Cookies on this website

We use cookies to ensure that we give you the best experience on our website. If you click 'Accept all cookies' we'll assume that you are happy to receive all cookies and you won't see this message again. If you click 'Reject all non-essential cookies' only necessary cookies providing core functionality such as security, network management, and accessibility will be enabled. Click 'Find out more' for information on how to change your cookie settings.

Oxidative stress plays an important role in aging-related neurodegeneration. This study used littermates of WT and Nox2-knockout (Nox2KO) mice plus endothelial cell-specific human Nox2 overexpression-transgenic (HuNox2Tg) mice to investigate Nox2-derived ROS in brain aging. Compared with young WT mice (3-4 months), aging WT mice (20-22 months) had obvious metabolic disorders and loss of locomotor activity. Aging WT brains had high levels of angiotensin II (Ang II) and ROS production; activation of ERK1/2, p53, and γH2AX; and losses of capillaries and neurons. However, these abnormalities were markedly reduced in aging Nox2KO brains. HuNox2Tg brains at middle age (11-12 months) already had high levels of ROS production and activation of stress signaling pathways similar to those found in aging WT brains. The mechanism of Ang II-induced endothelial Nox2 activation in capillary damage was examined using primary brain microvascular endothelial cells. The clinical significance of Nox2-derived ROS in aging-related loss of cerebral capillaries and neurons was investigated using postmortem midbrain tissues of young (25-38 years) and elderly (61-85 years) adults. In conclusion, Nox2 activation is an important mechanism in aging-related cerebral capillary rarefaction and reduced brain function, with the possibility of a key role for endothelial cells.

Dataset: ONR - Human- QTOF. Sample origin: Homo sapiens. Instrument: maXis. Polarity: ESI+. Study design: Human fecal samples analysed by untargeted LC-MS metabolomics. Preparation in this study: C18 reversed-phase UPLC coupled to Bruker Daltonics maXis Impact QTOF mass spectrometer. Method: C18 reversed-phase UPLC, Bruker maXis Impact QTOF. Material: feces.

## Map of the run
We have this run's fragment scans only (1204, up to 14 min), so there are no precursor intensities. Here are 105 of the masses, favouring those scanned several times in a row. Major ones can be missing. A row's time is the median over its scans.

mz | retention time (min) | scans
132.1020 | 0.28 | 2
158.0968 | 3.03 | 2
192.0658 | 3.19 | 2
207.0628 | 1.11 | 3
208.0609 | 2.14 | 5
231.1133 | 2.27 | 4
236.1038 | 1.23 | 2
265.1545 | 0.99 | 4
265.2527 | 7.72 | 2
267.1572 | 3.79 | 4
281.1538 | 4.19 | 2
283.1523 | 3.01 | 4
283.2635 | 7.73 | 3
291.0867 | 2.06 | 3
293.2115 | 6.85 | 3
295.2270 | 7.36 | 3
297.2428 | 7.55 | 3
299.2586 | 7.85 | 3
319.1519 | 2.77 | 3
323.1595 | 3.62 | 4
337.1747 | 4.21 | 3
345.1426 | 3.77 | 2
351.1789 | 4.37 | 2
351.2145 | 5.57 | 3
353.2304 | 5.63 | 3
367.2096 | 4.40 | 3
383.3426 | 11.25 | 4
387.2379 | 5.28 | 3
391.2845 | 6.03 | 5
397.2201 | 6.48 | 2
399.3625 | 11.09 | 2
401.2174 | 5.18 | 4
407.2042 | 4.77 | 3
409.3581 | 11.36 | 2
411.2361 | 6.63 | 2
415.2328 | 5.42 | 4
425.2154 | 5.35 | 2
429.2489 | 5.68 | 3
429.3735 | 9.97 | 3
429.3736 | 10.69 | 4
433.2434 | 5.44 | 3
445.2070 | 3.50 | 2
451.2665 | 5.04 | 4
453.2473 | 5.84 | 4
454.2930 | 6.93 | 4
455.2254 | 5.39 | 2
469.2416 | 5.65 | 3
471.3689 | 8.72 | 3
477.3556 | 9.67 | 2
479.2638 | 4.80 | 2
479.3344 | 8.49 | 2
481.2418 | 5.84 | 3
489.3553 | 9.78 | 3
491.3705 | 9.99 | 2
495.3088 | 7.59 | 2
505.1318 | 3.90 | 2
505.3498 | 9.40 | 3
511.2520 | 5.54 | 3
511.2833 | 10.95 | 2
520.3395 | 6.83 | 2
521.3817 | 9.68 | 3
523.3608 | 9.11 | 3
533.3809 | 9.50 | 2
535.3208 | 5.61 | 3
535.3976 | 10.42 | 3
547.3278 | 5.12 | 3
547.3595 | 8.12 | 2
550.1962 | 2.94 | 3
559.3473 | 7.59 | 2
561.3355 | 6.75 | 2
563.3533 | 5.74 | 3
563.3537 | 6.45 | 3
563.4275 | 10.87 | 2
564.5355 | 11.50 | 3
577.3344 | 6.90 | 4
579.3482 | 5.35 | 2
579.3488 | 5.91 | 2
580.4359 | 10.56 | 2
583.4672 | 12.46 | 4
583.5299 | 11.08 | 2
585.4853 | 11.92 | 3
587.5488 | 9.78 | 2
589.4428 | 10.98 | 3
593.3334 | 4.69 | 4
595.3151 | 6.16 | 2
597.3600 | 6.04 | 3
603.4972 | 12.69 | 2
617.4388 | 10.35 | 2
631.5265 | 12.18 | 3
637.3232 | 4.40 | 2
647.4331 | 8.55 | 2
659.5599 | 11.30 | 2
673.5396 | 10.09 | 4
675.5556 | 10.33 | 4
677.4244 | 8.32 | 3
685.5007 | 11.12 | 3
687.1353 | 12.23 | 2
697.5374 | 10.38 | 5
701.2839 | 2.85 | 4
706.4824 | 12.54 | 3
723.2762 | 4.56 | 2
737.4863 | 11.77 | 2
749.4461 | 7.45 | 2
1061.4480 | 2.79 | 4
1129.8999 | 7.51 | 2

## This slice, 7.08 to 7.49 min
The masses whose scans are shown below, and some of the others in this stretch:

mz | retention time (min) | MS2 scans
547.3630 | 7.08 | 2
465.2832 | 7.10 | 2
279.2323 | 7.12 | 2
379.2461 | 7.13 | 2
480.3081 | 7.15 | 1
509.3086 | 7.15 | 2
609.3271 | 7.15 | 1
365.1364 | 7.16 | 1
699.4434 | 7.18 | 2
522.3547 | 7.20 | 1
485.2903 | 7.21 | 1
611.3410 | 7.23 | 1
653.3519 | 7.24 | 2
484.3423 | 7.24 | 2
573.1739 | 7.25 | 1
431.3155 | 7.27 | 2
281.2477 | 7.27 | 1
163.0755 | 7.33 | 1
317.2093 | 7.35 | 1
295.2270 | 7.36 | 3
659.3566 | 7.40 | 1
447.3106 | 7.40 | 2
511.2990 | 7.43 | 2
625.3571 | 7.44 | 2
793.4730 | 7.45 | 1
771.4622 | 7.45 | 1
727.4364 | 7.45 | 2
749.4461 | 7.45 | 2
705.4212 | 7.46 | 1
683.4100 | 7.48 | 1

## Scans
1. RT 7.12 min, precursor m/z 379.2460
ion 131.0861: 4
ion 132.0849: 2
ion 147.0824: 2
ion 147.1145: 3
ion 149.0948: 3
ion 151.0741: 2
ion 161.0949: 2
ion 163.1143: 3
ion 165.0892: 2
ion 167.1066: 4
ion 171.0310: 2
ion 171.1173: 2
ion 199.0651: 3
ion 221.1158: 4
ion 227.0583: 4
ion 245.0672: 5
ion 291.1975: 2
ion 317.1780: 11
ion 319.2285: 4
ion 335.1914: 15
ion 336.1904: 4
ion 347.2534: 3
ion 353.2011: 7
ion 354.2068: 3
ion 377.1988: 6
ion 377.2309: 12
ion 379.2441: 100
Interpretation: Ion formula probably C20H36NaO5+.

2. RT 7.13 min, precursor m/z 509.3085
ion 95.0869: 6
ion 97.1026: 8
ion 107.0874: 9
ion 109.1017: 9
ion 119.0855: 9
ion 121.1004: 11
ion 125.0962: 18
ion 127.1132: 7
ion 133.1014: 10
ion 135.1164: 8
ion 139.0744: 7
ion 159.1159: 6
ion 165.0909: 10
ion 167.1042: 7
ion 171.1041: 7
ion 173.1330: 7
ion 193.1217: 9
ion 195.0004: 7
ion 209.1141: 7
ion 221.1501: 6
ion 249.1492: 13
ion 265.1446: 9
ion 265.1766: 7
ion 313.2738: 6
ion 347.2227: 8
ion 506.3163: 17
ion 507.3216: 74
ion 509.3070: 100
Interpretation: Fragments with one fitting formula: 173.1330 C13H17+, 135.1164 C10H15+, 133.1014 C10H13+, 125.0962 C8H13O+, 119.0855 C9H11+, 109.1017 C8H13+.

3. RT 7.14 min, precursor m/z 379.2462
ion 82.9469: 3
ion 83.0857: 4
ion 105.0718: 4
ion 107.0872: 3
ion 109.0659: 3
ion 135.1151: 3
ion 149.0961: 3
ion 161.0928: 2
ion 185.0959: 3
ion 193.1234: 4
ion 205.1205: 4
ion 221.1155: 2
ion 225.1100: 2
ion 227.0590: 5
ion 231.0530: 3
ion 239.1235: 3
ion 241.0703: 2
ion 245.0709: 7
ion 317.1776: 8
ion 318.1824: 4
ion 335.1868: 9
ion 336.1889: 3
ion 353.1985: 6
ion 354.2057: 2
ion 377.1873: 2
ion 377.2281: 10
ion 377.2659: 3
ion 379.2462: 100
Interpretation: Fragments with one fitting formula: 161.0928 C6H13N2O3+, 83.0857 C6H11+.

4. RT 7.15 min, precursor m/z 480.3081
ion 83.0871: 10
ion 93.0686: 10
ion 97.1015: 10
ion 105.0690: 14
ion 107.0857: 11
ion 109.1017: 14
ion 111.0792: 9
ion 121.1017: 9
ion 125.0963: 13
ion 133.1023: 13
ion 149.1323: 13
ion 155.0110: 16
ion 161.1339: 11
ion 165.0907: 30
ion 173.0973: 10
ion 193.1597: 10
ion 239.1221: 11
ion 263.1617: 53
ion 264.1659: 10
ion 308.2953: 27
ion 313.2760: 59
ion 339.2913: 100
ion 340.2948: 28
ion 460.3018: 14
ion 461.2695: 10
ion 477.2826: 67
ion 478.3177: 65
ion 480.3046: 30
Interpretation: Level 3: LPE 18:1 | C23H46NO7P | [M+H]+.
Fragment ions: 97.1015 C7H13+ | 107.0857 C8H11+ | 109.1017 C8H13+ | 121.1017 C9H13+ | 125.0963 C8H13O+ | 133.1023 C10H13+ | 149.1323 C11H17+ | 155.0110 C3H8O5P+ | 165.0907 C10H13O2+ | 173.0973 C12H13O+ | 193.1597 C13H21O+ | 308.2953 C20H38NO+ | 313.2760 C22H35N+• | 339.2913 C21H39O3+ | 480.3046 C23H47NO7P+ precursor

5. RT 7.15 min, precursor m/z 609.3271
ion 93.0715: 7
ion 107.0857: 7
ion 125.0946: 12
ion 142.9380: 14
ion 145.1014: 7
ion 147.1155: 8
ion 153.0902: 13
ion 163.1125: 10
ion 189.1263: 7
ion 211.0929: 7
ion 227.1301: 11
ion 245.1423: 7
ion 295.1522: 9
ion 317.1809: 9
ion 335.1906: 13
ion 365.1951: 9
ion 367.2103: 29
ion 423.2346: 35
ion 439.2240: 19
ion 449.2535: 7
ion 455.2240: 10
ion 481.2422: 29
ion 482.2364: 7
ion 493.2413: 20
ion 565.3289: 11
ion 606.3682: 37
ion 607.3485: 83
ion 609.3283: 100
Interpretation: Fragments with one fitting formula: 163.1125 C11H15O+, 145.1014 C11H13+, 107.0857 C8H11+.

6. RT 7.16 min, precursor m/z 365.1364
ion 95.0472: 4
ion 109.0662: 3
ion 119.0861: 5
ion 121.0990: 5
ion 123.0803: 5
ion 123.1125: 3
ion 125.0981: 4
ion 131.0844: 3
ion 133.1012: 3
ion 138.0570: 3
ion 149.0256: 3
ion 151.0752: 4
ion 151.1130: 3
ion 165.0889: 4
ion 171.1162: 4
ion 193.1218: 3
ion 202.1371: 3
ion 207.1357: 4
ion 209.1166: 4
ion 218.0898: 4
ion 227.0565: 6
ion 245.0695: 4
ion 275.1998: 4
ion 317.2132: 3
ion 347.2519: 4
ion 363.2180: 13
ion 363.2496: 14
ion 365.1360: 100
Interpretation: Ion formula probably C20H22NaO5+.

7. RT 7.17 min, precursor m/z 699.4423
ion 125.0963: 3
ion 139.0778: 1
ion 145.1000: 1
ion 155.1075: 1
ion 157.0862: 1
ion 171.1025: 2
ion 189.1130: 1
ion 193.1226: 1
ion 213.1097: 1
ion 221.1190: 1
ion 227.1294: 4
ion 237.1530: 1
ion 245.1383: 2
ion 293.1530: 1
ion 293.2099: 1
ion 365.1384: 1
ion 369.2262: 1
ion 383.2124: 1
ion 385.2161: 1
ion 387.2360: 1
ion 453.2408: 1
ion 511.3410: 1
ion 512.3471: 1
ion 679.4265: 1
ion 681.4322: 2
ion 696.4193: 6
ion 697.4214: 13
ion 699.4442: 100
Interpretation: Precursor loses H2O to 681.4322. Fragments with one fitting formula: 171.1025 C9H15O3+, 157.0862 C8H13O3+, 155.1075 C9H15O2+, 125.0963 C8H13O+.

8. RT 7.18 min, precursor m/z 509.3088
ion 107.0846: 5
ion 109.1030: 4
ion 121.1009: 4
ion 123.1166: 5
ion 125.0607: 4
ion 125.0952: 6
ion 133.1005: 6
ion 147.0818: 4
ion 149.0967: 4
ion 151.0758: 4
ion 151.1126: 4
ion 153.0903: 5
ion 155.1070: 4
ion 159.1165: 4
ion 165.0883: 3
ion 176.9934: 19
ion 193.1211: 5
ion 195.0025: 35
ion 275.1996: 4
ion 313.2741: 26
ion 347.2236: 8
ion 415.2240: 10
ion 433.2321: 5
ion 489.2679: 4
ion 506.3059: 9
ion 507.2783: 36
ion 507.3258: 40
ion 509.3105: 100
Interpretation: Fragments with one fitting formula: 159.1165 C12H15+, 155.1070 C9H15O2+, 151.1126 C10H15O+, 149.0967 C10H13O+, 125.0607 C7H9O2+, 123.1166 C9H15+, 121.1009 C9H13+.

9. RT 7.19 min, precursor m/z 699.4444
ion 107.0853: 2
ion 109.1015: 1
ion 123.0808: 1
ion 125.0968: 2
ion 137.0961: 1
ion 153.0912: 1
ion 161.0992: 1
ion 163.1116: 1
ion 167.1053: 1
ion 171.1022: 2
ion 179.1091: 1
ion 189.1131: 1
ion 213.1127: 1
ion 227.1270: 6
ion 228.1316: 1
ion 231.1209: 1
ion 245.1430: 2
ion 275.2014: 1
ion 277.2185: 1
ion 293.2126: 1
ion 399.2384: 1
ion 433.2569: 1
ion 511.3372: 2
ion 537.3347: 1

Original publication




Journal article


J Clin Invest

Publication Date





Aging, Apoptosis, Neurodegeneration, Neuroscience, endothelial cells